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Bioactivity-Based Molecular Networking for the Discovery of Drug Leads in Natural Product Bioassay-Guided Fractionation

Nothias, Louis-Félix, Nothias-Esposito, Mélissa, da Silva, Ricardo, Wang, Mingxun, Protsyuk, Ivan, Zhang, Zheng, Sarvepalli, Abi, Leyssen, Pieter, Touboul, David, Costa, Jean, Paolini, Julien, Alexandrov, Theodore, Litaudon, Marc, Dorrestein, Pieter C.
Journal of natural products 2018 v.81 no.4 pp. 758-767
Euphorbia, active ingredients, antiviral agents, bioactive compounds, bioactive properties, bioassays, bioinformatics, fractionation, prediction, tandem mass spectrometry, therapeutics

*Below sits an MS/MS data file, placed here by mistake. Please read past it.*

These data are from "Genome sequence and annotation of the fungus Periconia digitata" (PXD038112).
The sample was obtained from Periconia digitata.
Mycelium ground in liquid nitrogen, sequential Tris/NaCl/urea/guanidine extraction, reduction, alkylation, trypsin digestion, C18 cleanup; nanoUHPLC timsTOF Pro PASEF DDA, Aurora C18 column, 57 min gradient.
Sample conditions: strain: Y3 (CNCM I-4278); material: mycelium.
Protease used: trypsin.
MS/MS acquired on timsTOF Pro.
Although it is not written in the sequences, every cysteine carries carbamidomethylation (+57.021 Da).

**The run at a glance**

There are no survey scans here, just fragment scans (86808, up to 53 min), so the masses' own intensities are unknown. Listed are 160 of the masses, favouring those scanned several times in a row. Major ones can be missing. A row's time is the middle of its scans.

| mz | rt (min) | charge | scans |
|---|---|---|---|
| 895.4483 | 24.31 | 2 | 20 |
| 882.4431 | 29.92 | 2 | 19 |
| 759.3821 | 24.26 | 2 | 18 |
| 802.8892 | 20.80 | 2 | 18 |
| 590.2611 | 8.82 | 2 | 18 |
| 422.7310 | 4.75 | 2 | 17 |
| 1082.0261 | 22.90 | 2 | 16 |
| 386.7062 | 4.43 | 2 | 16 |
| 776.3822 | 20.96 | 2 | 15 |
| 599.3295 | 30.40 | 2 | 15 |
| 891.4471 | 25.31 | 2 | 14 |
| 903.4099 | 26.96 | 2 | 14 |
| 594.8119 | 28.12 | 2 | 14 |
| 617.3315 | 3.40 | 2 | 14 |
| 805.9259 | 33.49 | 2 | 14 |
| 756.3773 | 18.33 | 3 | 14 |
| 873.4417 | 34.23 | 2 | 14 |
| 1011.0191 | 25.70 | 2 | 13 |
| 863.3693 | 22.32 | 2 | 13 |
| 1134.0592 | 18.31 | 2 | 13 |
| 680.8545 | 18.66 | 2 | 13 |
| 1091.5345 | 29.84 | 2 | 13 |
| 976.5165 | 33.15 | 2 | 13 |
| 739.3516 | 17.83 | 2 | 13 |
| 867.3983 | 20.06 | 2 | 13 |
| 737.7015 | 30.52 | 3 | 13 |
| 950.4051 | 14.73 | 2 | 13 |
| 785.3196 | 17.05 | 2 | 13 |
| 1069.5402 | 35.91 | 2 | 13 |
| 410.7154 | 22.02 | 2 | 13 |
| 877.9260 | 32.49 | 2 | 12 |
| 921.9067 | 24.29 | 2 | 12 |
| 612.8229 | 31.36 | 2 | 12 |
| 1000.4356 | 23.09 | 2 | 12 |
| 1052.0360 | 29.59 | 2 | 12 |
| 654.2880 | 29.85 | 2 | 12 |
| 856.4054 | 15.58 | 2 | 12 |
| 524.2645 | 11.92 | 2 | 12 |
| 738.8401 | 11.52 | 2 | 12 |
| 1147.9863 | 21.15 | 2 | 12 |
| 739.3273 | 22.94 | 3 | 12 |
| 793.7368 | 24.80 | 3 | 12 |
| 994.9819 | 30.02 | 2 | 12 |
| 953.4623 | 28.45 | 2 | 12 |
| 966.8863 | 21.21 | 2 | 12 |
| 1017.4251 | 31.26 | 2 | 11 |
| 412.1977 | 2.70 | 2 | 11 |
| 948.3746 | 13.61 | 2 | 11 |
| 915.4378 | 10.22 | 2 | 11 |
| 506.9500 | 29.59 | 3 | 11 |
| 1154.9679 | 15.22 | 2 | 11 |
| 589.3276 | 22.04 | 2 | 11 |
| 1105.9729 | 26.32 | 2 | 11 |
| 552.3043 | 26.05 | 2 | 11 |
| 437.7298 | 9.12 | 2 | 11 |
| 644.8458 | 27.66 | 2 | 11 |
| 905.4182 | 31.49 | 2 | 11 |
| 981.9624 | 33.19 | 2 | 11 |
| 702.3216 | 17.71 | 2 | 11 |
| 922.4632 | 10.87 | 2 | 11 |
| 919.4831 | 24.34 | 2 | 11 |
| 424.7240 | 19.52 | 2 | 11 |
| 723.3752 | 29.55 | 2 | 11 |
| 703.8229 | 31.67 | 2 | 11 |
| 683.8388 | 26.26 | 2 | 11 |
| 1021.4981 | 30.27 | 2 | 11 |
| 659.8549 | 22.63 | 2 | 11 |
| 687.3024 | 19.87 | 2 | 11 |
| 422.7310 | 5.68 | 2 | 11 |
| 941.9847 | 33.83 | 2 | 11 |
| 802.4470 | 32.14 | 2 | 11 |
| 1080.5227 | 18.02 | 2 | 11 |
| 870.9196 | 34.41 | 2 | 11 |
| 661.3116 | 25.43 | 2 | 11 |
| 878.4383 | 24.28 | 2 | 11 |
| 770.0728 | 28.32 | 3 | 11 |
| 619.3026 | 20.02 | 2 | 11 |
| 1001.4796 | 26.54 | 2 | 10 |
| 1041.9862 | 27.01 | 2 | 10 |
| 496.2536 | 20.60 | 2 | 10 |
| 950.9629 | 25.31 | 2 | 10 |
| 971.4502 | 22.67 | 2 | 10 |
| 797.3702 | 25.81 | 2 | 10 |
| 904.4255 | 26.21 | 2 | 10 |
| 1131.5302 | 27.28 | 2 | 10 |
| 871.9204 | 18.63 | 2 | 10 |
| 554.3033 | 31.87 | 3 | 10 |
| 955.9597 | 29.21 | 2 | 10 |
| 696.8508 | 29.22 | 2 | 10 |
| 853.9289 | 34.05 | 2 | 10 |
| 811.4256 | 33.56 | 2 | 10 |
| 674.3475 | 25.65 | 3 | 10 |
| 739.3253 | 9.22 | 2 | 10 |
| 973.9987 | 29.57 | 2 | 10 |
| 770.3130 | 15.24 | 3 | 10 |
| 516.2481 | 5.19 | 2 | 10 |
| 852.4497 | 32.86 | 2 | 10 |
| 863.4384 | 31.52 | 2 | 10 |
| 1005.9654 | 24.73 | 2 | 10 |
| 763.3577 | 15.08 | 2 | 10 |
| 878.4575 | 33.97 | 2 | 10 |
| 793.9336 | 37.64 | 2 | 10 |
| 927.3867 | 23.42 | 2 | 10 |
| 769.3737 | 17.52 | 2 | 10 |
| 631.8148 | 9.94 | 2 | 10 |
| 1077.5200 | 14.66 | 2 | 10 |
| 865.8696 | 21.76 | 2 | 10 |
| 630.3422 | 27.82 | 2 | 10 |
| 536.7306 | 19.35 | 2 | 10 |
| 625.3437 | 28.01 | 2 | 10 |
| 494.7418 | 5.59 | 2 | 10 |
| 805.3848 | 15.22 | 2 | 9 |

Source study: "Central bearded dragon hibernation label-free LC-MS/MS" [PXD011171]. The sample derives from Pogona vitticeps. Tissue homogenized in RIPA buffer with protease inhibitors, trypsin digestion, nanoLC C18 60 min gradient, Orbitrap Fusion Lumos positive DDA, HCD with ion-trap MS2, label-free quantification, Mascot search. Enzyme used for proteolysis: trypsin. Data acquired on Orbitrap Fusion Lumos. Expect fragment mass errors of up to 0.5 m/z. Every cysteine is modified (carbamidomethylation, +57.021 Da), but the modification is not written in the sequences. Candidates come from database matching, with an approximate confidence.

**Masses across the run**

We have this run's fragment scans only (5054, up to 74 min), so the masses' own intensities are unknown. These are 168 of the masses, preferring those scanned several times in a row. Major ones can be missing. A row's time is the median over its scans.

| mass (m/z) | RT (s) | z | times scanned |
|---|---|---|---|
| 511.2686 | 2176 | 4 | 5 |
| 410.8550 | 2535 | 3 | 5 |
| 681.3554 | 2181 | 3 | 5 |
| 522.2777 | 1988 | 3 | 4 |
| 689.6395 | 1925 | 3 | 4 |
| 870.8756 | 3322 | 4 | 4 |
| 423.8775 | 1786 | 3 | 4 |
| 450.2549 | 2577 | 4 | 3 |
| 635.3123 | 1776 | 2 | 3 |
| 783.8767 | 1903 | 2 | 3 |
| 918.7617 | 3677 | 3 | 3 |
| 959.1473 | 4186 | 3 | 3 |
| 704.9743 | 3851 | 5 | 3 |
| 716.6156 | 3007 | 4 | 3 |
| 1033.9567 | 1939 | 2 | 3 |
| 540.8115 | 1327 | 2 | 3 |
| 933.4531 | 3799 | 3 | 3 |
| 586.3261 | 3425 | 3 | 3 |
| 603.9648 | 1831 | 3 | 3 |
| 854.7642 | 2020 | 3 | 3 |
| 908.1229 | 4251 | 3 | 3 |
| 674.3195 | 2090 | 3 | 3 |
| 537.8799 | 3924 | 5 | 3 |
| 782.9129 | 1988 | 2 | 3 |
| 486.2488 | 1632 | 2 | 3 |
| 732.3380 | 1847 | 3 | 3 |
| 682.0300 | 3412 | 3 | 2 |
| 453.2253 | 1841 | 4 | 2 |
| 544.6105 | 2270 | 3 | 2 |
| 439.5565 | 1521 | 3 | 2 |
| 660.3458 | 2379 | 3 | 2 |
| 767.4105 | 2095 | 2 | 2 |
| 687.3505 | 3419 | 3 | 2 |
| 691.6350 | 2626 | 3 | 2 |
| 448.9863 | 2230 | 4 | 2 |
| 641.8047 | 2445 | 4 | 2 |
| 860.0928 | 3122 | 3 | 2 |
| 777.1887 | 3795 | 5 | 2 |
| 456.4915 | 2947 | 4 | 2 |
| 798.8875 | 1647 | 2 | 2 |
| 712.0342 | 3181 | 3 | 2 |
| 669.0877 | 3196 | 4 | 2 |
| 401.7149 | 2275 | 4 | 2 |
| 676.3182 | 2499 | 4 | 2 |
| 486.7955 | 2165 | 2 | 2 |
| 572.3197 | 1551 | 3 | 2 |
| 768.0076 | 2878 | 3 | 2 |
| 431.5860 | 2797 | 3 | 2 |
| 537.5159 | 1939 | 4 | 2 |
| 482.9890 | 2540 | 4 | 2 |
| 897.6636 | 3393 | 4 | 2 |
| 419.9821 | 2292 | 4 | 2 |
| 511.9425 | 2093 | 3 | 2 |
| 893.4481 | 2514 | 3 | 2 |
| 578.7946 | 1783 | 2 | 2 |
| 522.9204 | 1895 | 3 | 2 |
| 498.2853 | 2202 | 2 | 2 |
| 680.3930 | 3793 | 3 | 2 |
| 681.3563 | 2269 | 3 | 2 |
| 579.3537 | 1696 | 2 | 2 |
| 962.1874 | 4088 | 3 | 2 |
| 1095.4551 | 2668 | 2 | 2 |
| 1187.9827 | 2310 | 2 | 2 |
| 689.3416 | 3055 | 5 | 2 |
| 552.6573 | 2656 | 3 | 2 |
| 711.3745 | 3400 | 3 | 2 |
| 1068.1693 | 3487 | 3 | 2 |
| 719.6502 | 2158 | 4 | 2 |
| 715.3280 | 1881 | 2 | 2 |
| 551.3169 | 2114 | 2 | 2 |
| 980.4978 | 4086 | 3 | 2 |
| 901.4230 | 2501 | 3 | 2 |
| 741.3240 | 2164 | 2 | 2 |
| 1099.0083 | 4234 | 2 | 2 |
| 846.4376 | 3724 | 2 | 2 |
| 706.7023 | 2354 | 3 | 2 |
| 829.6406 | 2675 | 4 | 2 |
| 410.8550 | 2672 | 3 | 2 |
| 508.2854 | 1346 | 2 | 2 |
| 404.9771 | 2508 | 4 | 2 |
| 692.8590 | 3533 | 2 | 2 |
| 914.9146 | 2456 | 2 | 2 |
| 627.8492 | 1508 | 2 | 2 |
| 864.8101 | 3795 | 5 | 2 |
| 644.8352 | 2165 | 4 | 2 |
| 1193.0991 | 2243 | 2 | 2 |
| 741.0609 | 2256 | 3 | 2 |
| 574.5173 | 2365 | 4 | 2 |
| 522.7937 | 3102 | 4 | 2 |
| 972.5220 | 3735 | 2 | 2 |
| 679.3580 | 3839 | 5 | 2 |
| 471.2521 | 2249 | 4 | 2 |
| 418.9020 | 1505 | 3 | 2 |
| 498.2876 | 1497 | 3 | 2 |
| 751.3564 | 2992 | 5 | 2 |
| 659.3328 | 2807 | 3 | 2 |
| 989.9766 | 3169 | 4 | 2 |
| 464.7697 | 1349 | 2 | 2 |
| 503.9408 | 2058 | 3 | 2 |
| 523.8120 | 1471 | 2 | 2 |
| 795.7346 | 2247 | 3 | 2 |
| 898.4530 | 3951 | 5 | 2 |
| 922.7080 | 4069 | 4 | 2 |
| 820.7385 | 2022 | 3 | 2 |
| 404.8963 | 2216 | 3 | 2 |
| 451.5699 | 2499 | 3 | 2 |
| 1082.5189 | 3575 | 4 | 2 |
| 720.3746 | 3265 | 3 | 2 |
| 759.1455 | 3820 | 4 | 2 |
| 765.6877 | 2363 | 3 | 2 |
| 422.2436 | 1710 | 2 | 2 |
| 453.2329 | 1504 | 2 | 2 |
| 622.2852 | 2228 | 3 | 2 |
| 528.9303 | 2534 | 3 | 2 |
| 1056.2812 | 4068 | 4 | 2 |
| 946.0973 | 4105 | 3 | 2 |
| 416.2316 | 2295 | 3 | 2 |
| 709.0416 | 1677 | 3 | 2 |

It is a common problem in natural product therapeutic lead discovery programs that despite good bioassay results in the initial extract, the active compound(s) may not be isolated during subsequent bioassay-guided purification. Herein, we present the concept of bioactive molecular networking to find candidate active molecules directly from fractionated bioactive extracts. By employing tandem mass spectrometry, it is possible to accelerate the dereplication of molecules using molecular networking prior to subsequent isolation of the compounds, and it is also possible to expose potentially bioactive molecules using bioactivity score prediction. Indeed, bioactivity score prediction can be calculated with the relative abundance of a molecule in fractions and the bioactivity level of each fraction. For that reason, we have developed a bioinformatic workflow able to map bioactivity score in molecular networks and applied it for discovery of antiviral compounds from a previously investigated extract of Euphorbia dendroides where the bioactive candidate molecules were not discovered following a classical bioassay-guided fractionation procedure. It can be expected that this approach will be implemented as a systematic strategy, not only in current and future bioactive lead discovery from natural extract collections but also for the reinvestigation of the untapped reservoir of bioactive analogues in previous bioassay-guided fractionation efforts.